Perfect World Entertainment, which includes the perennially troubled Cryptic Studios and the “disappeared off the map for two years and not making a Torchlight MMO” Runic Games, has many MMO titles available. However, aside from the output of Cryptic, their titles tend to be Asian imports that do not play well in the west. And even the Cryptic titles are not all that strong. Neverwinter has a following and some features of note, but I rarely hear much good about the rushed to market due to contractual requirements Star Trek Online and almost never hear anything at all about their “let’s remake City of Heroes” title, Champions Online. Maybe PWE isn’t a good example, especially when they are pointing at their US operations as hurting their bottom line.
How about NCsoft? Again, they have a range of MMO titles from their home studio in South Korea along with titles from ArenaNet and Carbine Studios. Certainly GuildWars 2 is a strong candidate, though the financials indicate that the execs in Seoul will be forcing ANet to ship an expansion box to boost revenues. And all focus at ANet is on GW2, with GuildWars left to run out its days unsupported. WildStar though… I haven’t heard any good news there. And when it comes down to it, NCsoft gets most of its revenue from South Korea, and largely from its 1998 title Lineage. Meanwhile, it has closed a lot of MMOs, which could be bad news for Carbine if they don’t get their act together. Is this the multi-MMO company model we want others to follow?
And then there is Funcom, which has shambled from disappointment to disappointment. They launched LEGO Minifigures Online a little while back which, true to Funcom’s history, has failed to meet expectations.
Okay, maybe we should ignore all those foreigners and look at a US-centric company like Sony Online Entertainment.
I love SOE, but at times they seem to be the MMO studio embodiment of Murphy’s Law. If they can do the wrong thing, they will, and in front of a live studio audience. Granted, they do tend to fix things in the end and do the right thing, but sometimes getting there is painful to watch. However, they are the US champion for a multi-MMO company, at least in terms of number of titles. But has this made them better or just spread them too thin?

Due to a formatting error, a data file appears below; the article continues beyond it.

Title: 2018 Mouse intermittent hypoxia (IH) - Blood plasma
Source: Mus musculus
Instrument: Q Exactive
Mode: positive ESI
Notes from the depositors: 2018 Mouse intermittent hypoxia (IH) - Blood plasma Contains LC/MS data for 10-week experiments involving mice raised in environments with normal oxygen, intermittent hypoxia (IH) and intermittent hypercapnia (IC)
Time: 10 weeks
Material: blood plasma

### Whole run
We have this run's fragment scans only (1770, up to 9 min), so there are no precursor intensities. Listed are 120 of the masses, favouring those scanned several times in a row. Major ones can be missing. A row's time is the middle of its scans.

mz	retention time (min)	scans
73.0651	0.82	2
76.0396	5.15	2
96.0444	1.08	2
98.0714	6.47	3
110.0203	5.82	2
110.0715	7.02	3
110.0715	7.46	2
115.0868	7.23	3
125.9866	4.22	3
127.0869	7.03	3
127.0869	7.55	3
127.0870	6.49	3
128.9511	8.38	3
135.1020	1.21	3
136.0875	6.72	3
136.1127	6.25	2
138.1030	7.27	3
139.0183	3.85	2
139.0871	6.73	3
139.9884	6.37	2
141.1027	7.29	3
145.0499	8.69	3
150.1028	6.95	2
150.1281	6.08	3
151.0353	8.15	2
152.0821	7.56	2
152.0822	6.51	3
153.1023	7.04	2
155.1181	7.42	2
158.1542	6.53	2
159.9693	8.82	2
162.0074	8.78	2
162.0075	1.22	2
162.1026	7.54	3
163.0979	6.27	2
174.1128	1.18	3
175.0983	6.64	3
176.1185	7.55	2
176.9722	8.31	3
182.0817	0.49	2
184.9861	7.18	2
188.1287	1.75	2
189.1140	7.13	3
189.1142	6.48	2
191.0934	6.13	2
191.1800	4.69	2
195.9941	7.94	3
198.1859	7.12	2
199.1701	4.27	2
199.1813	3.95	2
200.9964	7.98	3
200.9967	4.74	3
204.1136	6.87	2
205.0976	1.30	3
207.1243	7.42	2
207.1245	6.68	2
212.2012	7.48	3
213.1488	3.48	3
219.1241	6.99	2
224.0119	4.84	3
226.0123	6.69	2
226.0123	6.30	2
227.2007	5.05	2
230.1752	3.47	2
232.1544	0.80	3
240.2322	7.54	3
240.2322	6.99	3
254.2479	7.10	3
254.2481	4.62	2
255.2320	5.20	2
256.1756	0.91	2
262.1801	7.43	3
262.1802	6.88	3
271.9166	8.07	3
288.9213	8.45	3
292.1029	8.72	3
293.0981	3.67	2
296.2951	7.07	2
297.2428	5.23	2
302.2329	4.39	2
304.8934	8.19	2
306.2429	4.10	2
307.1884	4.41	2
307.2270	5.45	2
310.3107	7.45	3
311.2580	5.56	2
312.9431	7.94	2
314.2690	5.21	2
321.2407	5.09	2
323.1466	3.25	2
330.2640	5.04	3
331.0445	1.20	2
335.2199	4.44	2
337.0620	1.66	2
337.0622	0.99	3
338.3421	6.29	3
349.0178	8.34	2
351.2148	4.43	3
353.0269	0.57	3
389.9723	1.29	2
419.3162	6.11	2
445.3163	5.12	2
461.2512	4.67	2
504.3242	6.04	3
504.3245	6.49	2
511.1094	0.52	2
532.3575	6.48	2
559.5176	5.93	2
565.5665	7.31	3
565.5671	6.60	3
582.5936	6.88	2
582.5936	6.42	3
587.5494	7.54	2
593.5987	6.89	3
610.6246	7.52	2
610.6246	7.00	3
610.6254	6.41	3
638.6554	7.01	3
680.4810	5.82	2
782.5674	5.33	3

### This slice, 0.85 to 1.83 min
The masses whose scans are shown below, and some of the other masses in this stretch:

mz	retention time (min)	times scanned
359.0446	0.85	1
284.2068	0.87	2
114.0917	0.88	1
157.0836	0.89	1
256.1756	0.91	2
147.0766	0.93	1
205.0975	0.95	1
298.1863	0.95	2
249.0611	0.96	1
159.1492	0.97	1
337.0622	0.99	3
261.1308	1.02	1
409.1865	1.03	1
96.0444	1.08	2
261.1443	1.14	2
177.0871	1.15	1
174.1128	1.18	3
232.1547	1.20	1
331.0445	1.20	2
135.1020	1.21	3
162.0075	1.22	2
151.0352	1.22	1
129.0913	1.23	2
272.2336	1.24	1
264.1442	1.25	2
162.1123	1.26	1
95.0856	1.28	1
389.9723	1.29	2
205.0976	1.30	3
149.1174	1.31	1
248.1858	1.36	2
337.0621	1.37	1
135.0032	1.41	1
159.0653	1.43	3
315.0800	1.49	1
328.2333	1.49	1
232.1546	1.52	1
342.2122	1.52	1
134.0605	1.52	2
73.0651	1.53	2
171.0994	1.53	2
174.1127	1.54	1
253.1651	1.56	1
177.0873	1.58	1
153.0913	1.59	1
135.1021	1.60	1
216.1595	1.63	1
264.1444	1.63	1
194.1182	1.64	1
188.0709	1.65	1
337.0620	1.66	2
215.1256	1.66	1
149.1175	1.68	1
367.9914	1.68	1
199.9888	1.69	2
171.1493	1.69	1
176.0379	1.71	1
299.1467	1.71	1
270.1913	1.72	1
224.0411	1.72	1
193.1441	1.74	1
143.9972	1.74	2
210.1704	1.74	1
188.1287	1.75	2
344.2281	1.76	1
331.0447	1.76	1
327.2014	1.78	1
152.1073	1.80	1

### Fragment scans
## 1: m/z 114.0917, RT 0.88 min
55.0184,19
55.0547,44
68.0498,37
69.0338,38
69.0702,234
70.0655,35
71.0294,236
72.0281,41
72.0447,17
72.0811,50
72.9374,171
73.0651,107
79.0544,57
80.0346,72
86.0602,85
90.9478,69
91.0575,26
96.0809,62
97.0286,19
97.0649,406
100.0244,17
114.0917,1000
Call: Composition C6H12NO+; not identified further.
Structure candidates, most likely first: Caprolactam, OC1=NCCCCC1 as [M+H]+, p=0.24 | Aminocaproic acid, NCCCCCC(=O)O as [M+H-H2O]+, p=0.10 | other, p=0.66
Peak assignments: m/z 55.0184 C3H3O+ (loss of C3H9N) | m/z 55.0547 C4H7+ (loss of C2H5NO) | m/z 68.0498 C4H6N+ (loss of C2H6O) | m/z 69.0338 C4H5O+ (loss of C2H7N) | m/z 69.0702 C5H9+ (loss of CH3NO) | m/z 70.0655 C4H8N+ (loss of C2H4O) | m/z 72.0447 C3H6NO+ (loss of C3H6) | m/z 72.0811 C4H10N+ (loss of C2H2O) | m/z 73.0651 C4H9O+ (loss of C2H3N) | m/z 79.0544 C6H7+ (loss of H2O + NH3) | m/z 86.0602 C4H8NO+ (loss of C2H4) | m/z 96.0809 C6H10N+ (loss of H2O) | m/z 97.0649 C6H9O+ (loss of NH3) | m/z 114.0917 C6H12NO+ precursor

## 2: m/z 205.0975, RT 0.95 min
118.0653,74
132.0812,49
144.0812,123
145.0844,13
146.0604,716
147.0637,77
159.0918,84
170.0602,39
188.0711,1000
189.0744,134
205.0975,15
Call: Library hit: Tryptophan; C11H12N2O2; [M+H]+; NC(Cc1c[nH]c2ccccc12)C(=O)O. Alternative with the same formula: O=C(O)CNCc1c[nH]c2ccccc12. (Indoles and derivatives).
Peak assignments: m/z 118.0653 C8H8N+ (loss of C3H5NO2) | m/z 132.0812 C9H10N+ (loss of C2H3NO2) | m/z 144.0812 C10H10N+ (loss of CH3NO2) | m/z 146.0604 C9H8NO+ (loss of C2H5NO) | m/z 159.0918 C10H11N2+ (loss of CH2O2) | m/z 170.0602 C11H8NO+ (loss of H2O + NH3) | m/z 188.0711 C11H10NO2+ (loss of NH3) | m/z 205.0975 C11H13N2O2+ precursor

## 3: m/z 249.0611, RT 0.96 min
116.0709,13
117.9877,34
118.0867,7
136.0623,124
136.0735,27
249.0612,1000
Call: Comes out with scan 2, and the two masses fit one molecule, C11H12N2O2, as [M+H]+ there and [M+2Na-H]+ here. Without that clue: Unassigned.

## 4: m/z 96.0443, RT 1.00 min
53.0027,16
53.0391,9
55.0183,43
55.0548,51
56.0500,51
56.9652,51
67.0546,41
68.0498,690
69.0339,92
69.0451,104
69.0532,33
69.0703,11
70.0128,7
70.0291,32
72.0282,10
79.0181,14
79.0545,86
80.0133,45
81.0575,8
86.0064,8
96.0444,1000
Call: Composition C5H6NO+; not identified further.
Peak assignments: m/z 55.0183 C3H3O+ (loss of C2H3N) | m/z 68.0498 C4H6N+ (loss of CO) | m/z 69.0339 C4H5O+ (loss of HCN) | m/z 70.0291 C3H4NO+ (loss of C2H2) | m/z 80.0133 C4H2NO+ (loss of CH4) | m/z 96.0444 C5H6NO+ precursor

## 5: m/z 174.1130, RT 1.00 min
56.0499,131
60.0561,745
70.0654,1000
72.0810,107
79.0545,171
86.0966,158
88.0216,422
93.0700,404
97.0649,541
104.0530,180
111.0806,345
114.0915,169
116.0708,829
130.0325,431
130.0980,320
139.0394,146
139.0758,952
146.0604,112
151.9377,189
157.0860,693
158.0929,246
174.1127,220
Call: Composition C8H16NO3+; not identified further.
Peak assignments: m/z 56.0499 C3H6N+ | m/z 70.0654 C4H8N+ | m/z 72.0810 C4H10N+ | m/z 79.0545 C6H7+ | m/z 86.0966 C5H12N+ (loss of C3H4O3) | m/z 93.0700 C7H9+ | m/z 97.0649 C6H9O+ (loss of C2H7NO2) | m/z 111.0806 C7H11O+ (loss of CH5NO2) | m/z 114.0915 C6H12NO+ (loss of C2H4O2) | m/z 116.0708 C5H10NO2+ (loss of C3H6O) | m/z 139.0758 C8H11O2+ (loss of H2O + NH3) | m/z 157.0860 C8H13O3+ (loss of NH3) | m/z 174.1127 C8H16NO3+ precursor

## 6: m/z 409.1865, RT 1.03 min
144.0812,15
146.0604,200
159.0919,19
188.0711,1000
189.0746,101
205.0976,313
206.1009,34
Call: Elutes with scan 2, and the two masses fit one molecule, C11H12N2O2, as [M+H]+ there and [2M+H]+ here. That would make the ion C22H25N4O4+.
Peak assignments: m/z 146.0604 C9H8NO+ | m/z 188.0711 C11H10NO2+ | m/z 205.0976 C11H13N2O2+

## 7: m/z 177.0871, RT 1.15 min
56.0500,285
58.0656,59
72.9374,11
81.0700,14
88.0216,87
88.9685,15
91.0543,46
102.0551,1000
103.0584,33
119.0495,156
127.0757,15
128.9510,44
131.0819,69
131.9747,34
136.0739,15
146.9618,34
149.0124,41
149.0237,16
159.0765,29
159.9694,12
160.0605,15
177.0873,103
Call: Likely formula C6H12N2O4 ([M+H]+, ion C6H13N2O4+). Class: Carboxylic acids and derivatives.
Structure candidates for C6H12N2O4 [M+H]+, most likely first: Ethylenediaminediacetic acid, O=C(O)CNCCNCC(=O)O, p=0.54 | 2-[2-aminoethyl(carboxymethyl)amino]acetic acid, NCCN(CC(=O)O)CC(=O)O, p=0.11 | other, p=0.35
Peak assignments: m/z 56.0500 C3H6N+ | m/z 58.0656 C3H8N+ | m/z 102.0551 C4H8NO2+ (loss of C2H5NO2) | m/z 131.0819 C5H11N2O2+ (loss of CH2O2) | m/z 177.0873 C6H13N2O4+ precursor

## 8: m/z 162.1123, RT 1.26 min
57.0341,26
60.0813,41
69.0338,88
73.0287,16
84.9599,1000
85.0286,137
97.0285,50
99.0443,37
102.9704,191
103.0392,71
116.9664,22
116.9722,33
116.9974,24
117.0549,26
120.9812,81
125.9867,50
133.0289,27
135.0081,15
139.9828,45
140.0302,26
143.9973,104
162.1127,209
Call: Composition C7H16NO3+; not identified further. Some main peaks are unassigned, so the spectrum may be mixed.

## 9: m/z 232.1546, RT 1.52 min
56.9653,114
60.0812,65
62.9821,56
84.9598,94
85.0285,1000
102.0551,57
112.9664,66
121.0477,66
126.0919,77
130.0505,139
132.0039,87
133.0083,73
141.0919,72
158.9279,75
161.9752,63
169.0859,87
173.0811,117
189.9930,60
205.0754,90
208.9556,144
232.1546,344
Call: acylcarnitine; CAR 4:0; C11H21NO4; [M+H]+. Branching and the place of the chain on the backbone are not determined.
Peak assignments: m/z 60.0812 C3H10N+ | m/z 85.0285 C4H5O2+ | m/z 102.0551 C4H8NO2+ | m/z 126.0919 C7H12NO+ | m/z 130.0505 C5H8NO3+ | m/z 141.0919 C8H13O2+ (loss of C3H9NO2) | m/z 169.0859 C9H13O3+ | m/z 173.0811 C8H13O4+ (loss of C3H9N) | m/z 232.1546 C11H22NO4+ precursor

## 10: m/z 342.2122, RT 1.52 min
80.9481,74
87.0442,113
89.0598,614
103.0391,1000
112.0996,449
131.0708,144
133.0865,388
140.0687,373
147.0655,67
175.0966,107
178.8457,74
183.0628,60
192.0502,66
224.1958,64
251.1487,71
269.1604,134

They have two flavors of EverQuest and a third on the way at some distant future date. There is Landmark… Minecraft for people who don’t like pixels, and the engine on which the next EverQuest will someday ride… in progress. They have PlanetSide, PlanetSide 2, and H1Z1 (Zombie PlanetSide) in development. And then there is the Asian import flavor of the month, previously Wizardry Online and currently Dragon’s Prophet.
That list of titles feels like too much stuff, and all the more so when you consider that SOE also cranks out an expansion for both EverQuest titles every year. While those expansions mean revenue, SOE could be operating with as few as 50K subscribed players on EverQuest II and probably less still for EverQuest. That is a big investment in the past while we wait for EverQuest Next.
Then there is Trion, which does a respectable job with Rift, which remains their best received title. But Defiance has been problematic. ArcheAge, which had the potential to be a big hit, has been mishandled. And then there is Trove, which seems to Minecraft for people who want bigger pixels and brighter colors. Multiple MMOs hasn’t been a stellar success for Trion.
And, finally, on the US front there is Turbine which, inexplicably in hindsight given the size of the company, has the rights for Dungeons & Dragons AND Lord of the Rings and which has manage to turn both huge franchises into awkward niche titles. Other than that they have Asheron’s Call, the distant third of the “big three” break-out MMOs from the end of the 90s, and Asheron’s Call 2, revived from the dead because… I still don’t know why. I think it speaks volumes about Turbine’s outlook in that they are betting on a MOBA to save their flagging fortunes.